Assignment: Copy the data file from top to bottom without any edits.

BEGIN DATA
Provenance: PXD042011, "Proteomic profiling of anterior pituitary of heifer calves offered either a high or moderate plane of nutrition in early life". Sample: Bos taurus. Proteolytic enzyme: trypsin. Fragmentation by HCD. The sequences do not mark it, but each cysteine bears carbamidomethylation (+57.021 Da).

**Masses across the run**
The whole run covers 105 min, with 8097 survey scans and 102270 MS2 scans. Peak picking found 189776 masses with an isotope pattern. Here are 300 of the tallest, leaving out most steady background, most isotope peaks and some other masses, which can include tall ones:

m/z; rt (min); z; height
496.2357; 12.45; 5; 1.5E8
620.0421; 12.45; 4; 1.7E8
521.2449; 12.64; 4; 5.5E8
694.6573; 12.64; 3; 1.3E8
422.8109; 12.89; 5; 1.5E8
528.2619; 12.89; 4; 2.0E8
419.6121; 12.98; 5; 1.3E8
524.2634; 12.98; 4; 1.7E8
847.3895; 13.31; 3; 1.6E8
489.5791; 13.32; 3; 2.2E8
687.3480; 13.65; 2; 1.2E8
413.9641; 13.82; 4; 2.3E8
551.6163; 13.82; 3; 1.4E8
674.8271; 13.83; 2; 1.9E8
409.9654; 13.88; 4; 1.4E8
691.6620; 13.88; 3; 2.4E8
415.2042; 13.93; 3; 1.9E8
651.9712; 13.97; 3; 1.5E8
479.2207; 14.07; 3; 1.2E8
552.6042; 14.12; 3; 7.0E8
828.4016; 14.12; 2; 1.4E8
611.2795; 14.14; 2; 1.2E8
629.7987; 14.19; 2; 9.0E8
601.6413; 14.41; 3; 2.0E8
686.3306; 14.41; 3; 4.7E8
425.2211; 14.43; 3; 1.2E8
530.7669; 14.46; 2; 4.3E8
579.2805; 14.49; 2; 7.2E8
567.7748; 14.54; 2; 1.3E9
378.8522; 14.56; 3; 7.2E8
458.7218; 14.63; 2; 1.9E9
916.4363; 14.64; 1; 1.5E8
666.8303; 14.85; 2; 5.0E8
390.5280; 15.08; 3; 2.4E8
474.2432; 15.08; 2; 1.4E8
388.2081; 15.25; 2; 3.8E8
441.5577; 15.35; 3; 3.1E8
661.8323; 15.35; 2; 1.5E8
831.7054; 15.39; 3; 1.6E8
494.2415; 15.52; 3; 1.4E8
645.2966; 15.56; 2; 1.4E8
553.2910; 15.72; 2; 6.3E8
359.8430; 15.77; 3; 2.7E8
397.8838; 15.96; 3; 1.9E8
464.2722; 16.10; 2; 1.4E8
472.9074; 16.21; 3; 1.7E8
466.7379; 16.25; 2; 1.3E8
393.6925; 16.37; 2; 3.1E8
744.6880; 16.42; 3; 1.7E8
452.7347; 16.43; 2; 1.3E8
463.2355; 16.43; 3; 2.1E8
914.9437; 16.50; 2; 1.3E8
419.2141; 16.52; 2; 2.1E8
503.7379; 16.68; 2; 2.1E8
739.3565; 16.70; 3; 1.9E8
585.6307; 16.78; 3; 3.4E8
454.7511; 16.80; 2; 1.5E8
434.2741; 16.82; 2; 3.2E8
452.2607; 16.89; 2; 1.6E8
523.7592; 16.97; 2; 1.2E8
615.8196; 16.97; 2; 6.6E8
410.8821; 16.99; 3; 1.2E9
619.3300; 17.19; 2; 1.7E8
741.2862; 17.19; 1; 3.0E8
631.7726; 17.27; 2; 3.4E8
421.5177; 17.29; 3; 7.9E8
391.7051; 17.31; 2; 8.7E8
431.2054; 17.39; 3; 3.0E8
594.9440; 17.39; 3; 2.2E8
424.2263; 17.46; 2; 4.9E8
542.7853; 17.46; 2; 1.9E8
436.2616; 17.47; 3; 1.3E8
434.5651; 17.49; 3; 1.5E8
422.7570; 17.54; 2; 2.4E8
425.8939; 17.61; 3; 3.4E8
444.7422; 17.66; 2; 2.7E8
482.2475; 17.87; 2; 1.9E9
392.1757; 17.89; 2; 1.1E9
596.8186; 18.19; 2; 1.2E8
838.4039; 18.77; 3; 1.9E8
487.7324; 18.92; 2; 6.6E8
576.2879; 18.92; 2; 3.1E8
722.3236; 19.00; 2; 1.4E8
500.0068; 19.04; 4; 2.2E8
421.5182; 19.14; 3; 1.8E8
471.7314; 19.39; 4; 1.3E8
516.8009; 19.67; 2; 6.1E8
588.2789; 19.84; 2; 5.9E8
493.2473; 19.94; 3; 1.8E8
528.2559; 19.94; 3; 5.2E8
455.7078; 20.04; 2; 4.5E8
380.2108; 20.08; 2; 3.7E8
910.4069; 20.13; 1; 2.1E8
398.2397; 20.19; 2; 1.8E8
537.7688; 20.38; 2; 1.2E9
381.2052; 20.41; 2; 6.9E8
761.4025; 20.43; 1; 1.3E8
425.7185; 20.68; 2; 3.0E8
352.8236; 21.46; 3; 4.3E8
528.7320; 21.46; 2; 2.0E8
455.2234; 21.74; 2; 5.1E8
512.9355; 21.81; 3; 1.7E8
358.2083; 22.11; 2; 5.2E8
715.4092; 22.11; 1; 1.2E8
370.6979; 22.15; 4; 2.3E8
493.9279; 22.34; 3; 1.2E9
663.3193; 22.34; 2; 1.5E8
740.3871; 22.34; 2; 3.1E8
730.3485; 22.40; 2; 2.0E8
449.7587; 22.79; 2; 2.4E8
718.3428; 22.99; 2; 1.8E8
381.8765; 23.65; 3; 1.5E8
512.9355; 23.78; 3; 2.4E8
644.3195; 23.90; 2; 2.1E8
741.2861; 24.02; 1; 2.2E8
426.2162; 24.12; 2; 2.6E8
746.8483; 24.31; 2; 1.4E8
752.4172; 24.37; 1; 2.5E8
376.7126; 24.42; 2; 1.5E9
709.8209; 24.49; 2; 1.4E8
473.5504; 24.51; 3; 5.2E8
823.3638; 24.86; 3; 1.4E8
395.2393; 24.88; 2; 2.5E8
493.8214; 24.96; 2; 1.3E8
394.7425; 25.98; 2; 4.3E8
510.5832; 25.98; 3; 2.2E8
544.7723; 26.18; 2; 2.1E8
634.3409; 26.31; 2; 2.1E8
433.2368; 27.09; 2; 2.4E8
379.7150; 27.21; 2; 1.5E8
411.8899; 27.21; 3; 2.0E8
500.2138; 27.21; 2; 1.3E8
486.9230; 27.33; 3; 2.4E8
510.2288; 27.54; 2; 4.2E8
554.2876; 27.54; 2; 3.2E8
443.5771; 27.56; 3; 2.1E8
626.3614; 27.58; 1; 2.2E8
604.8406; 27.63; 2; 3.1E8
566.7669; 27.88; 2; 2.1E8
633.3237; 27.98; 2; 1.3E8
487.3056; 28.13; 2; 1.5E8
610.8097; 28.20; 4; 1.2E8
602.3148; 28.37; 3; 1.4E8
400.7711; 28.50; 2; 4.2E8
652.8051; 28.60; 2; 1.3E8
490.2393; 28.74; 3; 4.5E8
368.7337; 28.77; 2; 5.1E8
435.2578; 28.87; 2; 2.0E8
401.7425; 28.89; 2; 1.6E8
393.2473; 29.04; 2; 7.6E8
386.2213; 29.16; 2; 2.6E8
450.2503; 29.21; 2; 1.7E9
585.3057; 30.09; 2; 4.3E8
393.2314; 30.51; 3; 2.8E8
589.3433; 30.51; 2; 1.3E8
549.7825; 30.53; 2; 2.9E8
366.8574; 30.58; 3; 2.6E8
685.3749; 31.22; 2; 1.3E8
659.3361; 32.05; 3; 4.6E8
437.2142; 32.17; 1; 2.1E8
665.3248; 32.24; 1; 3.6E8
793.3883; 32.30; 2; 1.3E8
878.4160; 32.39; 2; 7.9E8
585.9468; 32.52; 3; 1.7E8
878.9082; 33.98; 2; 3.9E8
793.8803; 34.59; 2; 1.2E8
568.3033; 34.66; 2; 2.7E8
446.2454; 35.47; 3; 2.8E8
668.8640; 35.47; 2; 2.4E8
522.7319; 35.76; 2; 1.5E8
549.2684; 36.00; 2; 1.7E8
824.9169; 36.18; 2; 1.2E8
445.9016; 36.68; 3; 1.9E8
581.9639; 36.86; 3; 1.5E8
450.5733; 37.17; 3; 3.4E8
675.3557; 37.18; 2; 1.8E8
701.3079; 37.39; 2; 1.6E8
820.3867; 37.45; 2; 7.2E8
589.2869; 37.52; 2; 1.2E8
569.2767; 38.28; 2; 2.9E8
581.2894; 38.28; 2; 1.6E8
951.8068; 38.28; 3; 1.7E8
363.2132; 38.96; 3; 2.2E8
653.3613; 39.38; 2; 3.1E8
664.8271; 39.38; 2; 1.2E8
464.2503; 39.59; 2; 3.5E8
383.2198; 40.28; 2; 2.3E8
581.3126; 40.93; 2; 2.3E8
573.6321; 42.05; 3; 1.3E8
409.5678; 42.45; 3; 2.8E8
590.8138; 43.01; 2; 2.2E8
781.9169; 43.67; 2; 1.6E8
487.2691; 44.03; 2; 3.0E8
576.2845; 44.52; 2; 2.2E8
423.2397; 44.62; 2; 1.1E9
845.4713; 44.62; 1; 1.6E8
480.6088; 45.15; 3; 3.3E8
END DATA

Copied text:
Provenance: PXD042011, "Proteomic profiling of anterior pituitary of heifer calves offered either a high or moderate plane of nutrition in early life". Sample: Bos taurus. Proteolytic enzyme: trypsin. Fragmentation by HCD. The sequences do not mark it, but each cysteine bears carbamidomethylation (+57.021 Da).

**Masses across the run**
The whole run covers 105 min, with 8097 survey scans and 102270 MS2 scans. Peak picking found 189776 masses with an isotope pattern. Here are 300 of the tallest, leaving out most steady background, most isotope peaks and some other masses, which can include tall ones:

m/z; rt (min); z; height
496.2357; 12.45; 5; 1.5E8
620.0421; 12.45; 4; 1.7E8
521.2449; 12.64; 4; 5.5E8
694.6573; 12.64; 3; 1.3E8
422.8109; 12.89; 5; 1.5E8
528.2619; 12.89; 4; 2.0E8
419.6121; 12.98; 5; 1.3E8
524.2634; 12.98; 4; 1.7E8
847.3895; 13.31; 3; 1.6E8
489.5791; 13.32; 3; 2.2E8
687.3480; 13.65; 2; 1.2E8
413.9641; 13.82; 4; 2.3E8
551.6163; 13.82; 3; 1.4E8
674.8271; 13.83; 2; 1.9E8
409.9654; 13.88; 4; 1.4E8
691.6620; 13.88; 3; 2.4E8
415.2042; 13.93; 3; 1.9E8
651.9712; 13.97; 3; 1.5E8
479.2207; 14.07; 3; 1.2E8
552.6042; 14.12; 3; 7.0E8
828.4016; 14.12; 2; 1.4E8
611.2795; 14.14; 2; 1.2E8
629.7987; 14.19; 2; 9.0E8
601.6413; 14.41; 3; 2.0E8
686.3306; 14.41; 3; 4.7E8
425.2211; 14.43; 3; 1.2E8
530.7669; 14.46; 2; 4.3E8
579.2805; 14.49; 2; 7.2E8
567.7748; 14.54; 2; 1.3E9
378.8522; 14.56; 3; 7.2E8
458.7218; 14.63; 2; 1.9E9
916.4363; 14.64; 1; 1.5E8
666.8303; 14.85; 2; 5.0E8
390.5280; 15.08; 3; 2.4E8
474.2432; 15.08; 2; 1.4E8
388.2081; 15.25; 2; 3.8E8
441.5577; 15.35; 3; 3.1E8
661.8323; 15.35; 2; 1.5E8
831.7054; 15.39; 3; 1.6E8
494.2415; 15.52; 3; 1.4E8
645.2966; 15.56; 2; 1.4E8
553.2910; 15.72; 2; 6.3E8
359.8430; 15.77; 3; 2.7E8
397.8838; 15.96; 3; 1.9E8
464.2722; 16.10; 2; 1.4E8
472.9074; 16.21; 3; 1.7E8
466.7379; 16.25; 2; 1.3E8
393.6925; 16.37; 2; 3.1E8
744.6880; 16.42; 3; 1.7E8
452.7347; 16.43; 2; 1.3E8
463.2355; 16.43; 3; 2.1E8
914.9437; 16.50; 2; 1.3E8
419.2141; 16.52; 2; 2.1E8
503.7379; 16.68; 2; 2.1E8
739.3565; 16.70; 3; 1.9E8
585.6307; 16.78; 3; 3.4E8
454.7511; 16.80; 2; 1.5E8
434.2741; 16.82; 2; 3.2E8
452.2607; 16.89; 2; 1.6E8
523.7592; 16.97; 2; 1.2E8
615.8196; 16.97; 2; 6.6E8
410.8821; 16.99; 3; 1.2E9
619.3300; 17.19; 2; 1.7E8
741.2862; 17.19; 1; 3.0E8
631.7726; 17.27; 2; 3.4E8
421.5177; 17.29; 3; 7.9E8
391.7051; 17.31; 2; 8.7E8
431.2054; 17.39; 3; 3.0E8
594.9440; 17.39; 3; 2.2E8
424.2263; 17.46; 2; 4.9E8
542.7853; 17.46; 2; 1.9E8
436.2616; 17.47; 3; 1.3E8
434.5651; 17.49; 3; 1.5E8
422.7570; 17.54; 2; 2.4E8
425.8939; 17.61; 3; 3.4E8
444.7422; 17.66; 2; 2.7E8
482.2475; 17.87; 2; 1.9E9
392.1757; 17.89; 2; 1.1E9
596.8186; 18.19; 2; 1.2E8
838.4039; 18.77; 3; 1.9E8
487.7324; 18.92; 2; 6.6E8
576.2879; 18.92; 2; 3.1E8
722.3236; 19.00; 2; 1.4E8
500.0068; 19.04; 4; 2.2E8
421.5182; 19.14; 3; 1.8E8
471.7314; 19.39; 4; 1.3E8
516.8009; 19.67; 2; 6.1E8
588.2789; 19.84; 2; 5.9E8
493.2473; 19.94; 3; 1.8E8
528.2559; 19.94; 3; 5.2E8
455.7078; 20.04; 2; 4.5E8
380.2108; 20.08; 2; 3.7E8
910.4069; 20.13; 1; 2.1E8
398.2397; 20.19; 2; 1.8E8
537.7688; 20.38; 2; 1.2E9
381.2052; 20.41; 2; 6.9E8
761.4025; 20.43; 1; 1.3E8
425.7185; 20.68; 2; 3.0E8
352.8236; 21.46; 3; 4.3E8
528.7320; 21.46; 2; 2.0E8
455.2234; 21.74; 2; 5.1E8
512.9355; 21.81; 3; 1.7E8
358.2083; 22.11; 2; 5.2E8
715.4092; 22.11; 1; 1.2E8
370.6979; 22.15; 4; 2.3E8
493.9279; 22.34; 3; 1.2E9
663.3193; 22.34; 2; 1.5E8
740.3871; 22.34; 2; 3.1E8
730.3485; 22.40; 2; 2.0E8
449.7587; 22.79; 2; 2.4E8
718.3428; 22.99; 2; 1.8E8
381.8765; 23.65; 3; 1.5E8
512.9355; 23.78; 3; 2.4E8
644.3195; 23.90; 2; 2.1E8
741.2861; 24.02; 1; 2.2E8
426.2162; 24.12; 2; 2.6E8
746.8483; 24.31; 2; 1.4E8
752.4172; 24.37; 1; 2.5E8
376.7126; 24.42; 2; 1.5E9
709.8209; 24.49; 2; 1.4E8
473.5504; 24.51; 3; 5.2E8
823.3638; 24.86; 3; 1.4E8
395.2393; 24.88; 2; 2.5E8
493.8214; 24.96; 2; 1.3E8
394.7425; 25.98; 2; 4.3E8
510.5832; 25.98; 3; 2.2E8
544.7723; 26.18; 2; 2.1E8
634.3409; 26.31; 2; 2.1E8
433.2368; 27.09; 2; 2.4E8
379.7150; 27.21; 2; 1.5E8
411.8899; 27.21; 3; 2.0E8
500.2138; 27.21; 2; 1.3E8
486.9230; 27.33; 3; 2.4E8
510.2288; 27.54; 2; 4.2E8
554.2876; 27.54; 2; 3.2E8
443.5771; 27.56; 3; 2.1E8
626.3614; 27.58; 1; 2.2E8
604.8406; 27.63; 2; 3.1E8
566.7669; 27.88; 2; 2.1E8
633.3237; 27.98; 2; 1.3E8
487.3056; 28.13; 2; 1.5E8
610.8097; 28.20; 4; 1.2E8
602.3148; 28.37; 3; 1.4E8
400.7711; 28.50; 2; 4.2E8
652.8051; 28.60; 2; 1.3E8
490.2393; 28.74; 3; 4.5E8
368.7337; 28.77; 2; 5.1E8
435.2578; 28.87; 2; 2.0E8
401.7425; 28.89; 2; 1.6E8
393.2473; 29.04; 2; 7.6E8
386.2213; 29.16; 2; 2.6E8
450.2503; 29.21; 2; 1.7E9
585.3057; 30.09; 2; 4.3E8
393.2314; 30.51; 3; 2.8E8
589.3433; 30.51; 2; 1.3E8
549.7825; 30.53; 2; 2.9E8
366.8574; 30.58; 3; 2.6E8
685.3749; 31.22; 2; 1.3E8
659.3361; 32.05; 3; 4.6E8
437.2142; 32.17; 1; 2.1E8
665.3248; 32.24; 1; 3.6E8
793.3883; 32.30; 2; 1.3E8
878.4160; 32.39; 2; 7.9E8
585.9468; 32.52; 3; 1.7E8
878.9082; 33.98; 2; 3.9E8
793.8803; 34.59; 2; 1.2E8
568.3033; 34.66; 2; 2.7E8
446.2454; 35.47; 3; 2.8E8
668.8640; 35.47; 2; 2.4E8
522.7319; 35.76; 2; 1.5E8
549.2684; 36.00; 2; 1.7E8
824.9169; 36.18; 2; 1.2E8
445.9016; 36.68; 3; 1.9E8
581.9639; 36.86; 3; 1.5E8
450.5733; 37.17; 3; 3.4E8
675.3557; 37.18; 2; 1.8E8
701.3079; 37.39; 2; 1.6E8
820.3867; 37.45; 2; 7.2E8
589.2869; 37.52; 2; 1.2E8
569.2767; 38.28; 2; 2.9E8
581.2894; 38.28; 2; 1.6E8
951.8068; 38.28; 3; 1.7E8
363.2132; 38.96; 3; 2.2E8
653.3613; 39.38; 2; 3.1E8
664.8271; 39.38; 2; 1.2E8
464.2503; 39.59; 2; 3.5E8
383.2198; 40.28; 2; 2.3E8
581.3126; 40.93; 2; 2.3E8
573.6321; 42.05; 3; 1.3E8
409.5678; 42.45; 3; 2.8E8
590.8138; 43.01; 2; 2.2E8
781.9169; 43.67; 2; 1.6E8
487.2691; 44.03; 2; 3.0E8
576.2845; 44.52; 2; 2.2E8
423.2397; 44.62; 2; 1.1E9
845.4713; 44.62; 1; 1.6E8
480.6088; 45.15; 3; 3.3E8